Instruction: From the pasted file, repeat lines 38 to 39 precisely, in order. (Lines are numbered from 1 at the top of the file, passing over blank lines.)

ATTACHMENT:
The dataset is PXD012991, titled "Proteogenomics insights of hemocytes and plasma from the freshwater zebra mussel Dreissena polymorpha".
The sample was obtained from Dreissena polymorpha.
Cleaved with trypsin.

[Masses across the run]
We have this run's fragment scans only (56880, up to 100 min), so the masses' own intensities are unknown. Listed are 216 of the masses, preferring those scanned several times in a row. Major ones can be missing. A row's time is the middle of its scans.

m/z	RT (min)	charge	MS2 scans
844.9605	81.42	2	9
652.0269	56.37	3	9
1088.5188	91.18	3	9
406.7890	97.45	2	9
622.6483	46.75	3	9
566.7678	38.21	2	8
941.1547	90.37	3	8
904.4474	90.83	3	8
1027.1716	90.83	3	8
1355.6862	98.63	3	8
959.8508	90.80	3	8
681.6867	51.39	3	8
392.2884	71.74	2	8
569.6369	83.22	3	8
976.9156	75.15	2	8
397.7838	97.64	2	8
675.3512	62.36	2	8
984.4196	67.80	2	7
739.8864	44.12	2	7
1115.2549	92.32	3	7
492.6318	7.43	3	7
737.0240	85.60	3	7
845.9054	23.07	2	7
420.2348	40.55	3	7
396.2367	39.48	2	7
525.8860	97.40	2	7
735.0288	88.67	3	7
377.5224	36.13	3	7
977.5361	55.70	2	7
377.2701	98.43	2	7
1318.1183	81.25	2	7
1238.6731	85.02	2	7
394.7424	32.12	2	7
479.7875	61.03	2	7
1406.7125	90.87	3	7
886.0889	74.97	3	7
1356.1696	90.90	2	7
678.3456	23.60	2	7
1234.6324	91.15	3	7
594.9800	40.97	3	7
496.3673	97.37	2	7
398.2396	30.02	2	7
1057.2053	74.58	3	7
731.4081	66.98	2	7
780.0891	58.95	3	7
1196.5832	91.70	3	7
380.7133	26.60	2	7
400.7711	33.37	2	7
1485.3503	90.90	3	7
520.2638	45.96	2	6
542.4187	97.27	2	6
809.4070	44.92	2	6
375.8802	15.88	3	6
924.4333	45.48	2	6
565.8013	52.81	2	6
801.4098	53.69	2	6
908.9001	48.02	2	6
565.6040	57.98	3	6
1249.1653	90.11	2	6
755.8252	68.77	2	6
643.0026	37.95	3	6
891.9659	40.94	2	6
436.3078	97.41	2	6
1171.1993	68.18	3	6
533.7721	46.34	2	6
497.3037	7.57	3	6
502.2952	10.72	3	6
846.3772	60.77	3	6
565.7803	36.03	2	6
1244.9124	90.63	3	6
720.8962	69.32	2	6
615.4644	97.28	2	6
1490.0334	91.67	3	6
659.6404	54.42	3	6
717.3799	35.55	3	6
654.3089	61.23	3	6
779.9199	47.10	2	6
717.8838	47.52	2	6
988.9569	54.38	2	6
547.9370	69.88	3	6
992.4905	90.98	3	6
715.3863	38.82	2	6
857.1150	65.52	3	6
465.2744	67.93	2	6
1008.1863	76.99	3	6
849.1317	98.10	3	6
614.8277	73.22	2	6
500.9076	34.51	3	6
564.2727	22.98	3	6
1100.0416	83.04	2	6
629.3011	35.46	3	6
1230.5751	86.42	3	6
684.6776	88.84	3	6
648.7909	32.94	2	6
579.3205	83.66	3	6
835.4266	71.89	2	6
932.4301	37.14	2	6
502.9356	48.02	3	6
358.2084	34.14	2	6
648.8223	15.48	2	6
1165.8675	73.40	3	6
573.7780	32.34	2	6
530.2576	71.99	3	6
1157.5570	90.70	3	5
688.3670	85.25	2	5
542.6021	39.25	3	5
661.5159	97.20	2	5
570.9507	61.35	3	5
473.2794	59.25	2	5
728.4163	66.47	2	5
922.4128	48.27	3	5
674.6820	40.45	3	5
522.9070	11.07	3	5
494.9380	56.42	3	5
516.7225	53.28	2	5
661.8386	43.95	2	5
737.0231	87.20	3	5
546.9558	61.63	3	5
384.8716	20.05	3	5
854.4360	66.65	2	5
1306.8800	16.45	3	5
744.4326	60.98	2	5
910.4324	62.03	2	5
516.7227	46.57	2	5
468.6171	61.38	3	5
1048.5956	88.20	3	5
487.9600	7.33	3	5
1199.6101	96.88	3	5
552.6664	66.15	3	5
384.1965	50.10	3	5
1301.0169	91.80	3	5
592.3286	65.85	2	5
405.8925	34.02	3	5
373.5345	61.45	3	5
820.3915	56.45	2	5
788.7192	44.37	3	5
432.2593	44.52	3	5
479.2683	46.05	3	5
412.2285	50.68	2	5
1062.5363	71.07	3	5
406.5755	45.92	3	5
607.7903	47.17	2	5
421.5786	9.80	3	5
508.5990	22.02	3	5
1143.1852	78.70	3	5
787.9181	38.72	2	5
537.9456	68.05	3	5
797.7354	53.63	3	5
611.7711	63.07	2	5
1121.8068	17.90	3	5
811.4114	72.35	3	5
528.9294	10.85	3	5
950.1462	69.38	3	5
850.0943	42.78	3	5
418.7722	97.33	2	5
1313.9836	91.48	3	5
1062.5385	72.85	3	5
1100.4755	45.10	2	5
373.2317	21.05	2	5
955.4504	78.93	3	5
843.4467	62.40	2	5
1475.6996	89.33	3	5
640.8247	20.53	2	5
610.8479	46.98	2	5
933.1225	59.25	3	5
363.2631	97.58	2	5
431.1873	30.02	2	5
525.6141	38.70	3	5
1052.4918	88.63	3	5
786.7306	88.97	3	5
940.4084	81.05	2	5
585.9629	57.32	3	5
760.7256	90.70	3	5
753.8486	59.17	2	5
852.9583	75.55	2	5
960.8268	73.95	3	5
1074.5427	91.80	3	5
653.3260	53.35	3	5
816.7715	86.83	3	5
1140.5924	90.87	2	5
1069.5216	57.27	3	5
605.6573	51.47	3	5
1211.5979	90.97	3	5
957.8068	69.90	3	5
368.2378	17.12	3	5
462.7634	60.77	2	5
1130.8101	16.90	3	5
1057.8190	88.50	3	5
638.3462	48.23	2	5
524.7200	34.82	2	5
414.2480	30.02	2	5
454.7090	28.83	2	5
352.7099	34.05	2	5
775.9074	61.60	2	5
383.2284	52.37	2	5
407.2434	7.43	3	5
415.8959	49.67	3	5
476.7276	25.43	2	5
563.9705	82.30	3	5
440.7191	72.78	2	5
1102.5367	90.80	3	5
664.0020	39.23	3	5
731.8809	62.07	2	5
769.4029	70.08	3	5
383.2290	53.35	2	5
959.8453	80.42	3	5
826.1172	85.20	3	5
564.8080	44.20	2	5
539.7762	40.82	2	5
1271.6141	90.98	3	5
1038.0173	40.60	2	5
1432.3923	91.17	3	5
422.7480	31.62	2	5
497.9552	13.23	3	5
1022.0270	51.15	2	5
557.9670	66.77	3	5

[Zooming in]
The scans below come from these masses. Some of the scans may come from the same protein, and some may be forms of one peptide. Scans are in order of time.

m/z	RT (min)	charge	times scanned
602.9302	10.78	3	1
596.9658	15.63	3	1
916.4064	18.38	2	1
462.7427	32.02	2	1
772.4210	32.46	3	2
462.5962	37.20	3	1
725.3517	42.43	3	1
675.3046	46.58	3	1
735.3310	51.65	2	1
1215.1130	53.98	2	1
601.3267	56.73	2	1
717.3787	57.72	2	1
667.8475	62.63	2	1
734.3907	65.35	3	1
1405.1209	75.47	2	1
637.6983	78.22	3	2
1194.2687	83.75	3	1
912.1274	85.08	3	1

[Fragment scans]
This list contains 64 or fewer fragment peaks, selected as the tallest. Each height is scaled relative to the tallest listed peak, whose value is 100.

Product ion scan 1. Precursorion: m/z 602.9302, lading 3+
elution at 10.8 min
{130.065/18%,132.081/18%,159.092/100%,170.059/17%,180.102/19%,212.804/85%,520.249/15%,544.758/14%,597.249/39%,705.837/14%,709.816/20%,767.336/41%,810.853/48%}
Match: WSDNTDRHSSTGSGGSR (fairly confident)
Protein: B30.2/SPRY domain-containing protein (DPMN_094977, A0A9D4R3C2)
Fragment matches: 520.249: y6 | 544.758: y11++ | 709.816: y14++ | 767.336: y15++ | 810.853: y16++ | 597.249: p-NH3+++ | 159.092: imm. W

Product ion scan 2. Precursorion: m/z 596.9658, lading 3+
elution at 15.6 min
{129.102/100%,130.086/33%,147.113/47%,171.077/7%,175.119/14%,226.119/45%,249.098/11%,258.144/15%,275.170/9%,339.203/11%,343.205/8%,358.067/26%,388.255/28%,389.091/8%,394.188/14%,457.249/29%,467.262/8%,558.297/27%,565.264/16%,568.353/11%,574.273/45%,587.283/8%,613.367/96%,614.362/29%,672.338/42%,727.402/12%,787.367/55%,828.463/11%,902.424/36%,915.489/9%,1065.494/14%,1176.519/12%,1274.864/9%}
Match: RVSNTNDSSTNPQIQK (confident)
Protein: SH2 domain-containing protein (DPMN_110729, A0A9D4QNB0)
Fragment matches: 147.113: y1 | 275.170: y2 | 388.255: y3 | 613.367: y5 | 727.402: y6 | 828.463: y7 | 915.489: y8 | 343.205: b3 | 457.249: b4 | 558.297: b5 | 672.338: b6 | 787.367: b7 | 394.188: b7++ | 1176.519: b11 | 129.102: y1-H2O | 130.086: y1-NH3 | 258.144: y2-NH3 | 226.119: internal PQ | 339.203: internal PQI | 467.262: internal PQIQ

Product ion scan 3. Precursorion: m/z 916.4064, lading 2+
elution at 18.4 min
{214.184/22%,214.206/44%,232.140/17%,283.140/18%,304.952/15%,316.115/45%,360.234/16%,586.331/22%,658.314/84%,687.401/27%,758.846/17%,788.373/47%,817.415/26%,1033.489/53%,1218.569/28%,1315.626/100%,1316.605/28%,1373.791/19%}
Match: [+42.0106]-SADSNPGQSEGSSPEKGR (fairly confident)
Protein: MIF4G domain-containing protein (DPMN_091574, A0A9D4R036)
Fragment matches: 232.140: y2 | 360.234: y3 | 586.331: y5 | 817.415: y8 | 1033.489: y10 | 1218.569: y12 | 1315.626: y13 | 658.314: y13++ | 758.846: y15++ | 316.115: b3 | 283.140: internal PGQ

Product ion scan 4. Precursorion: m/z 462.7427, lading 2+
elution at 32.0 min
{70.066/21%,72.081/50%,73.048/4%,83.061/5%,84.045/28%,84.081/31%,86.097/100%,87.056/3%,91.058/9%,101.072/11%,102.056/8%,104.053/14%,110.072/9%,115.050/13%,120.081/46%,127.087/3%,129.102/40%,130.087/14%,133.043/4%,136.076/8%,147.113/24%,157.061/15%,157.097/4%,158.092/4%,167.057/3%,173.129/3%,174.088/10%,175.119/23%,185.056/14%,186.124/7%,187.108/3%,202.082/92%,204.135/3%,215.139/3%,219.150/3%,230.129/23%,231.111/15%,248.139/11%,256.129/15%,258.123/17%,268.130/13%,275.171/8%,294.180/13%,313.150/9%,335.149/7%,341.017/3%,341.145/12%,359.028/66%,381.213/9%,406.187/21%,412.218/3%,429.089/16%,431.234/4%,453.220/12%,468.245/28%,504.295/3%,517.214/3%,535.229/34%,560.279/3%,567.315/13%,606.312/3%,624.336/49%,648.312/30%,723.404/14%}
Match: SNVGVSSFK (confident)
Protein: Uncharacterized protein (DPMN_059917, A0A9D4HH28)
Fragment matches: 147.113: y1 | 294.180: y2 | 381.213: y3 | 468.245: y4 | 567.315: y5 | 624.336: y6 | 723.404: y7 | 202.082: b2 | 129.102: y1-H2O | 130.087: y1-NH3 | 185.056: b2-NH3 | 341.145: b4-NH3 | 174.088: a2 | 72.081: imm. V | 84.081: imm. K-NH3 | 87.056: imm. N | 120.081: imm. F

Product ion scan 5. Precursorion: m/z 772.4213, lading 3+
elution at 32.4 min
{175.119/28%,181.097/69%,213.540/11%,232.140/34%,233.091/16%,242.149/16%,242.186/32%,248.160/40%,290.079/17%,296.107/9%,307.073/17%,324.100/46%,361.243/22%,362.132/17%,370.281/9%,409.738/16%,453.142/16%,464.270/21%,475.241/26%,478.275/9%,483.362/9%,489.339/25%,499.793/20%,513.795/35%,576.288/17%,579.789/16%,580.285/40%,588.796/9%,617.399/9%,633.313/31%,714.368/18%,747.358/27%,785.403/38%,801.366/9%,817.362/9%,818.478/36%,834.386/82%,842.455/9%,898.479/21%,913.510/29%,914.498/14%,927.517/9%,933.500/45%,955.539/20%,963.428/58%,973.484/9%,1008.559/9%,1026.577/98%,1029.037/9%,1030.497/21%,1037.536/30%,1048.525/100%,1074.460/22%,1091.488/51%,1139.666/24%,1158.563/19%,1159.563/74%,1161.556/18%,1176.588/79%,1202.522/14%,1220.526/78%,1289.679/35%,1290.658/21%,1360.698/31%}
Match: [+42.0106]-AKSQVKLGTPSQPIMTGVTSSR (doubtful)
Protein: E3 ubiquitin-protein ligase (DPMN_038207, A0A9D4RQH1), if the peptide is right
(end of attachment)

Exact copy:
1238.6731	85.02	2	7
394.7424	32.12	2	7